Another grantee, Taller Puertorriqueno, will use its Cultural Arts Center (slated to open in 2016) as an anchor to collect oral histories from fellow community members, acknowledge place-based memories by erecting artistic markers throughout the community, and create a map and tour of those places and stories in its Meditation on Memory: Visually Mapping Fairhill project. Youth in Taller’s arts programs will be trained as docents of this community cultural tour.

Taller is currently in the process of building its state-of-the-art symbol of pride with El Corazón Cultural Center.  According to Carmen Febo San Miguel, Taller’s executive director, the project is one of several strategies to develop the building as a gathering space, imbued with a deeper sense of belonging, community integration and permanence by integrating public work, in this case the map and markers, as a visual metaphor to display the accumulated stories of the people that define this neighborhood.

 “Much like community murals, these permanent installations, both within the new building and around the community, will ensure the stories will be accessible to the public,” she says.

For the project, Taller will join forces with Philadelphia Public History Truck and Temple Contemporary.

“We liked the goals of what Erin Bernard has for the History Truck and how she uses art to connect communities to their shared local histories,” says Rafael Damast, Taller’s curator and visual arts program manager, who saw Bernard’s exhibition at Little Berlin, Manufacturing Fire, and was very impressed.

“History, art, and community being the operative words here and used in combination is something that Taller knows quite a bit about when thinking about programing,” added Damast.  “So for us, [in] inviting Bernard to investigate our neighborhood we saw a possibility to follow up on old projects, e.g. Taller’s Batiendo La Olla (“Stirring the Pot,” an oral history project on the Puerto Rican community from the late 1970s) as well as document the changes happening now -- this is a fortuitous time now that Taller is constructing its new building. Temple Contemporary, just like Taller, has a strong commitment to working with the local community, and so we knew this would be a good fit.”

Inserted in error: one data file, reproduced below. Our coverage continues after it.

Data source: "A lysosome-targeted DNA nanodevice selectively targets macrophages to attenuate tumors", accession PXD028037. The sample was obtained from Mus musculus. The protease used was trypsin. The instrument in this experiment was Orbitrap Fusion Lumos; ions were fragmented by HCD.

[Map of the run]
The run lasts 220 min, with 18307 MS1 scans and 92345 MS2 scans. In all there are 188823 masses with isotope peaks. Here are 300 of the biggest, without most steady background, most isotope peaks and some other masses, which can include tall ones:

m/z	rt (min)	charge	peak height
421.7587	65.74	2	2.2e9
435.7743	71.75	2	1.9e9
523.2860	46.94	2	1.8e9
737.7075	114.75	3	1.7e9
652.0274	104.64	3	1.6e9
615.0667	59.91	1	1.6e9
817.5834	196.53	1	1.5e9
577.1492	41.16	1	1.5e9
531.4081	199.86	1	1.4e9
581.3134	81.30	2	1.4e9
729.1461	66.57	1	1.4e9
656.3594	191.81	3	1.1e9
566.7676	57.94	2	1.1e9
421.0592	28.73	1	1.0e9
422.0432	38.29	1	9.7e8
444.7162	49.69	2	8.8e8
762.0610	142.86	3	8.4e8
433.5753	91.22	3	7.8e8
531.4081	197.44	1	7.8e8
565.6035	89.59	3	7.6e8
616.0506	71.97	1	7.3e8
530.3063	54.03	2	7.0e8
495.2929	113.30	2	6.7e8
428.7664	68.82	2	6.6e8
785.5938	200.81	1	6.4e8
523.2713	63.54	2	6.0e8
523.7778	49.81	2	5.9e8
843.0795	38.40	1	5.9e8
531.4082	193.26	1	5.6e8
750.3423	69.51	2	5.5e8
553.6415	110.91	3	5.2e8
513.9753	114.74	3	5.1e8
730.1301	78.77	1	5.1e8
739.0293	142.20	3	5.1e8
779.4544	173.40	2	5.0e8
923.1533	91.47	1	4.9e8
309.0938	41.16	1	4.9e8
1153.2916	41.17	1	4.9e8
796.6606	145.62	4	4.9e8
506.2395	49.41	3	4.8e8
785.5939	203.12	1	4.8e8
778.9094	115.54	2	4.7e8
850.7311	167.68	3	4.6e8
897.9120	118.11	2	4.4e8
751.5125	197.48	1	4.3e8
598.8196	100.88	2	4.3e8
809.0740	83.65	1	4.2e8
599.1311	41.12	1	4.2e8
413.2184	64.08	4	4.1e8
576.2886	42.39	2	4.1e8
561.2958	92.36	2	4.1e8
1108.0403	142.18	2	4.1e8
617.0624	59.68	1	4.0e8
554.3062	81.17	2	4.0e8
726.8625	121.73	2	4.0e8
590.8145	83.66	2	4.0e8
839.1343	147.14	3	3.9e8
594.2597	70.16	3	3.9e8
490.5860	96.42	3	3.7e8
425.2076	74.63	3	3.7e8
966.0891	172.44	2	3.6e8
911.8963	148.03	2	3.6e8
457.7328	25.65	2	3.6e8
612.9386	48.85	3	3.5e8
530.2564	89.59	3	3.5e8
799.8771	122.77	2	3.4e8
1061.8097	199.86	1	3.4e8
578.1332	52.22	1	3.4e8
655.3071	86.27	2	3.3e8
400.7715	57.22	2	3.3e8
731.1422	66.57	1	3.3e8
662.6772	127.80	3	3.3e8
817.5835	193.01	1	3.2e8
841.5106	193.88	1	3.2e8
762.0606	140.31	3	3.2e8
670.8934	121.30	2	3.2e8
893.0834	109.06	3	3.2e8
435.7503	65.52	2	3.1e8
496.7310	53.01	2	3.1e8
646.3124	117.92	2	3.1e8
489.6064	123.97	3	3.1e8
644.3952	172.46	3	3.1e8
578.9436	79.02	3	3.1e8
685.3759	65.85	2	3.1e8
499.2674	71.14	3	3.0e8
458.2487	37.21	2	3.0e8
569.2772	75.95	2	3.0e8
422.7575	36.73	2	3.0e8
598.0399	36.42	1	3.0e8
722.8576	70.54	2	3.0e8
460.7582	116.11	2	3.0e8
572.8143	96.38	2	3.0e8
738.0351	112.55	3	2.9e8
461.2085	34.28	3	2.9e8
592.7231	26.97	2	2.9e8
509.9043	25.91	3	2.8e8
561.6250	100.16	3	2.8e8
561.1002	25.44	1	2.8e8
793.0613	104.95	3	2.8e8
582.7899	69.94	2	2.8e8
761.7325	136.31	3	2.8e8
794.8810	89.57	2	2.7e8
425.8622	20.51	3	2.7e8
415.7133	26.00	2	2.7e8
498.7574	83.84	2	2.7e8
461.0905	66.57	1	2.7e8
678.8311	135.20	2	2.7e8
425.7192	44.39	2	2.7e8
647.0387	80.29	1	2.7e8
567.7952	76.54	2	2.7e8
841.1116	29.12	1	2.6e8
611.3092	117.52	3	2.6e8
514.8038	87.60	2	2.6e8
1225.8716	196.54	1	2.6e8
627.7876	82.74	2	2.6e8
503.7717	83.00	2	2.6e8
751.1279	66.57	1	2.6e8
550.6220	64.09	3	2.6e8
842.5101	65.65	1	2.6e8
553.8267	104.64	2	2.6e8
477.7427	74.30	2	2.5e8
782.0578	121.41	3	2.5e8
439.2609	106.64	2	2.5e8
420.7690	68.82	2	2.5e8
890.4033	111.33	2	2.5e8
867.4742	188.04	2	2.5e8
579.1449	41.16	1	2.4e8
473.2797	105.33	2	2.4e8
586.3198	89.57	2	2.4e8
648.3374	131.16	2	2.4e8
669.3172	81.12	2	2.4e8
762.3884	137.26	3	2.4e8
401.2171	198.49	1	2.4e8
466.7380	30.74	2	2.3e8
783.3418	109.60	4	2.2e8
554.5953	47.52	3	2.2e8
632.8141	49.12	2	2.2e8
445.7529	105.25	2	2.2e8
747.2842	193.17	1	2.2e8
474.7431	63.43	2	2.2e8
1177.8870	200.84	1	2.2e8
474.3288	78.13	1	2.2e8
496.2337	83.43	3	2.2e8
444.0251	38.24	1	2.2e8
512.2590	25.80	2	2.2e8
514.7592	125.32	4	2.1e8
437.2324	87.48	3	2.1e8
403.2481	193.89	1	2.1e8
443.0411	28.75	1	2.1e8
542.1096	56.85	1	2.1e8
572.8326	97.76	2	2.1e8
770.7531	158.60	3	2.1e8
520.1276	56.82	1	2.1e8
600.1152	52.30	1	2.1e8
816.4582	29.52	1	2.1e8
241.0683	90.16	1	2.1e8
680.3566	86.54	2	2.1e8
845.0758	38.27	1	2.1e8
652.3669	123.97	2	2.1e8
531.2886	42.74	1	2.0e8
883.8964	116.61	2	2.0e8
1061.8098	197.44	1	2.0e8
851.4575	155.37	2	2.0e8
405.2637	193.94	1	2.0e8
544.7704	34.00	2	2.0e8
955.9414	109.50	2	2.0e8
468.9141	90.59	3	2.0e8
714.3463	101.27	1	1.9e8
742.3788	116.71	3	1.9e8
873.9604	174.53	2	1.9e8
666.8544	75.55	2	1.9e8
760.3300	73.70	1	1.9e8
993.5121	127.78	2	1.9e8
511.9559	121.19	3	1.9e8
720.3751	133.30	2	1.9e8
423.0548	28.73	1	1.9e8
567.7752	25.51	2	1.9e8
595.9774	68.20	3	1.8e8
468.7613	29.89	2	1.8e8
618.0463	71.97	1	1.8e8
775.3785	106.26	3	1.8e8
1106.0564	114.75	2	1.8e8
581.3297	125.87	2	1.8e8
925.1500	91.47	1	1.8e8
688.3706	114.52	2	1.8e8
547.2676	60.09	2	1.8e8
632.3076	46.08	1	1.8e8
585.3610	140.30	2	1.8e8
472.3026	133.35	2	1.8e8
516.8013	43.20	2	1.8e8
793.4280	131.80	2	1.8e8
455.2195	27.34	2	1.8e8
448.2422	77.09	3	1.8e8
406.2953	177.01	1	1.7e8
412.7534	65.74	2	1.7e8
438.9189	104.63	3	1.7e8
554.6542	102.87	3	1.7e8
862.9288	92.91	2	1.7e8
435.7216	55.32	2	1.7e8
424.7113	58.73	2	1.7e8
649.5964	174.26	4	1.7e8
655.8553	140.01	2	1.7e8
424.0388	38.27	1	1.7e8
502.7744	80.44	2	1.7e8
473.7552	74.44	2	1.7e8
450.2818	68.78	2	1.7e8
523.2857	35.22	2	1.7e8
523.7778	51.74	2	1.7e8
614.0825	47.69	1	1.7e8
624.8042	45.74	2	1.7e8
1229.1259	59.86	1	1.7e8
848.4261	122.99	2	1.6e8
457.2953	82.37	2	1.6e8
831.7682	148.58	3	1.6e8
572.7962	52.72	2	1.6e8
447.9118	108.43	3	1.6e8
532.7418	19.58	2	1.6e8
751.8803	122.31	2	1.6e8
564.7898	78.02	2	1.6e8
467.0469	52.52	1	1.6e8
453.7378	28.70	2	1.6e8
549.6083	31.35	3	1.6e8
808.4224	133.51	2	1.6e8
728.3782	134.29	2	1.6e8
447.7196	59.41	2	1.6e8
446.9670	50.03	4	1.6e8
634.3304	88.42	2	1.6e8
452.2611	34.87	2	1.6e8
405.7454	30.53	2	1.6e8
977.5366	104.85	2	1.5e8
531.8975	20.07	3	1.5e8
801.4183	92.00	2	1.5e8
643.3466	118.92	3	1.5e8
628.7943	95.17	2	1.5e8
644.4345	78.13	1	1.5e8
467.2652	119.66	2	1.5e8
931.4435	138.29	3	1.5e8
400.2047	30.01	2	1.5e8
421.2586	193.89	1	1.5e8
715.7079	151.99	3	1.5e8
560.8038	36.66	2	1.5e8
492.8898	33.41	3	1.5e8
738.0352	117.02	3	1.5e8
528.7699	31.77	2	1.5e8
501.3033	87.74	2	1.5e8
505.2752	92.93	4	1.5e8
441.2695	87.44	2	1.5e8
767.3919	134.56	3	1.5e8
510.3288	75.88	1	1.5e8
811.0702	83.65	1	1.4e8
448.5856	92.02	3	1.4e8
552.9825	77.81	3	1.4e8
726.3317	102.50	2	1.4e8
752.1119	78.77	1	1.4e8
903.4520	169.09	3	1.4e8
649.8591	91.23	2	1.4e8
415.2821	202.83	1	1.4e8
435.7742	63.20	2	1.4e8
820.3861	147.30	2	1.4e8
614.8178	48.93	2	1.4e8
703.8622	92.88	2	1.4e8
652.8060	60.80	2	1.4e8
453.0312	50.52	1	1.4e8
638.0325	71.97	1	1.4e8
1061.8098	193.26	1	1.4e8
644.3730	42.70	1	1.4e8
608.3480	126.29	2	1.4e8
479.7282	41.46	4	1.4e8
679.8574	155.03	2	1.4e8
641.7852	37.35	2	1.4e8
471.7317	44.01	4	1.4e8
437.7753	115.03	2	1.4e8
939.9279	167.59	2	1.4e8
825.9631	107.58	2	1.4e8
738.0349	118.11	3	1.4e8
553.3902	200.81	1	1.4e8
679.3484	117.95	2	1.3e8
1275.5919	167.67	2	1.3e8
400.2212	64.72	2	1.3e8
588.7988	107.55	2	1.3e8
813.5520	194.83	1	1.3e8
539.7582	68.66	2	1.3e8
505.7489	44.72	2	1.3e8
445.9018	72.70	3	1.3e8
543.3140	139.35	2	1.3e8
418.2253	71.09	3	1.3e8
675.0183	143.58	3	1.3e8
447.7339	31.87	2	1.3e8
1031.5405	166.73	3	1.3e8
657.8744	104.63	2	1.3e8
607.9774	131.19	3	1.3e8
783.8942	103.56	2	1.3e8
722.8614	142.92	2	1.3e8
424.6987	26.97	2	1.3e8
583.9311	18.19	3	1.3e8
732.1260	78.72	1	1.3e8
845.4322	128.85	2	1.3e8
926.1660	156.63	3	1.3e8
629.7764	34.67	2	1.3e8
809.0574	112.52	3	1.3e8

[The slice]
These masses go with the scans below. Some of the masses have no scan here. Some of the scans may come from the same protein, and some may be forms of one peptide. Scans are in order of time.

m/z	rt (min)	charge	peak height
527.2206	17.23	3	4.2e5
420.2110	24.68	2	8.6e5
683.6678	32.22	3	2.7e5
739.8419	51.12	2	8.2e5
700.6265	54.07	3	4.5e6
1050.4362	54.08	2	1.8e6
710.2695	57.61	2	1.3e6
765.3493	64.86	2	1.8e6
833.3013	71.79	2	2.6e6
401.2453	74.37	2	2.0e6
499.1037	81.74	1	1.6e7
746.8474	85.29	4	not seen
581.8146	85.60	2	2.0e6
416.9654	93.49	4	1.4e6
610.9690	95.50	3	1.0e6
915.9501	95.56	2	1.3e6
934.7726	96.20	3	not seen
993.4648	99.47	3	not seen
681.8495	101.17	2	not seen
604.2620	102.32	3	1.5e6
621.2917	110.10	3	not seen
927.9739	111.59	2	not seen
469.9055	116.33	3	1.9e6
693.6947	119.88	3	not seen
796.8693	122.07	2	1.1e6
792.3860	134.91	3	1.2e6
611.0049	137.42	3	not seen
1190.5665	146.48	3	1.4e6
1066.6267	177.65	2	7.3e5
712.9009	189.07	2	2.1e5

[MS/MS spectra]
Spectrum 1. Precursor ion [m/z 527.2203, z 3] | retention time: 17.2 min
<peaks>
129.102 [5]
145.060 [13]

In addition, as Taller moves into its new building, the project will demonstrate how Taller is a gateway to the area that connects people to history, place, and community.

Learn more about the creative placemaking grantmaking program on LISC Philly’s website and see a full list of grantees in Eastern North Philadephia below.

The grantees in Eastern North Philadelphia:

South Kensington Community Partners, in partnership with Philadelphia Photo Arts Center and Spiral Q, will host a dinner with over 300 stakeholders in the middle of American Street and publish a neighborhood memory book inclusive of traditional recipes submitted by neighbors. A Mighty American Street Feast! Collectively Claiming American Street aims to be the inaugural annual event celebrating community strength along the American Street corridor.

Taller Puertorriqueño, using its Cultural Arts Center (slated to open in 2016) as an anchor, will join forces with Philadelphia Public History Truck and Temple Contemporary to collect oral histories from fellow community members, acknowledge place-based memories by erecting artistic markers throughout the community, and create a map and tour of those places and stories. Youth in Taller’s arts programs will be trained as docents of this community cultural tour.

The Philadelphia Mural Arts Program and artist Jennie Shanker are collaborating with Norris Homes Resident Council, Inc. to create a Memory Book with Norris residents, documenting the identity of the community prior to the Homes’ demolition. The team will also document its creative, popular education approach as a model to support other neighborhoods in transition.

Norris Square Neighborhood Project (NSNP)’s Hecho EN Project, led by Anne Harrison and Amber Art and Design, will promote creative enterprise and highlight local craft talent through workshops at NSNP and The Village of Arts and Humanities. Local artists will practice selling upcycled crafts at a new cooperative neighborhood craft market in Norris Square Park.

The Big Sandbox will engage parents and residents in creative ways of reclaiming and activating space on the school grounds at William McKinley Elementary, advancing the longer-term project to renovate the schoolyard and make the space safer and accessible to the community-at-large.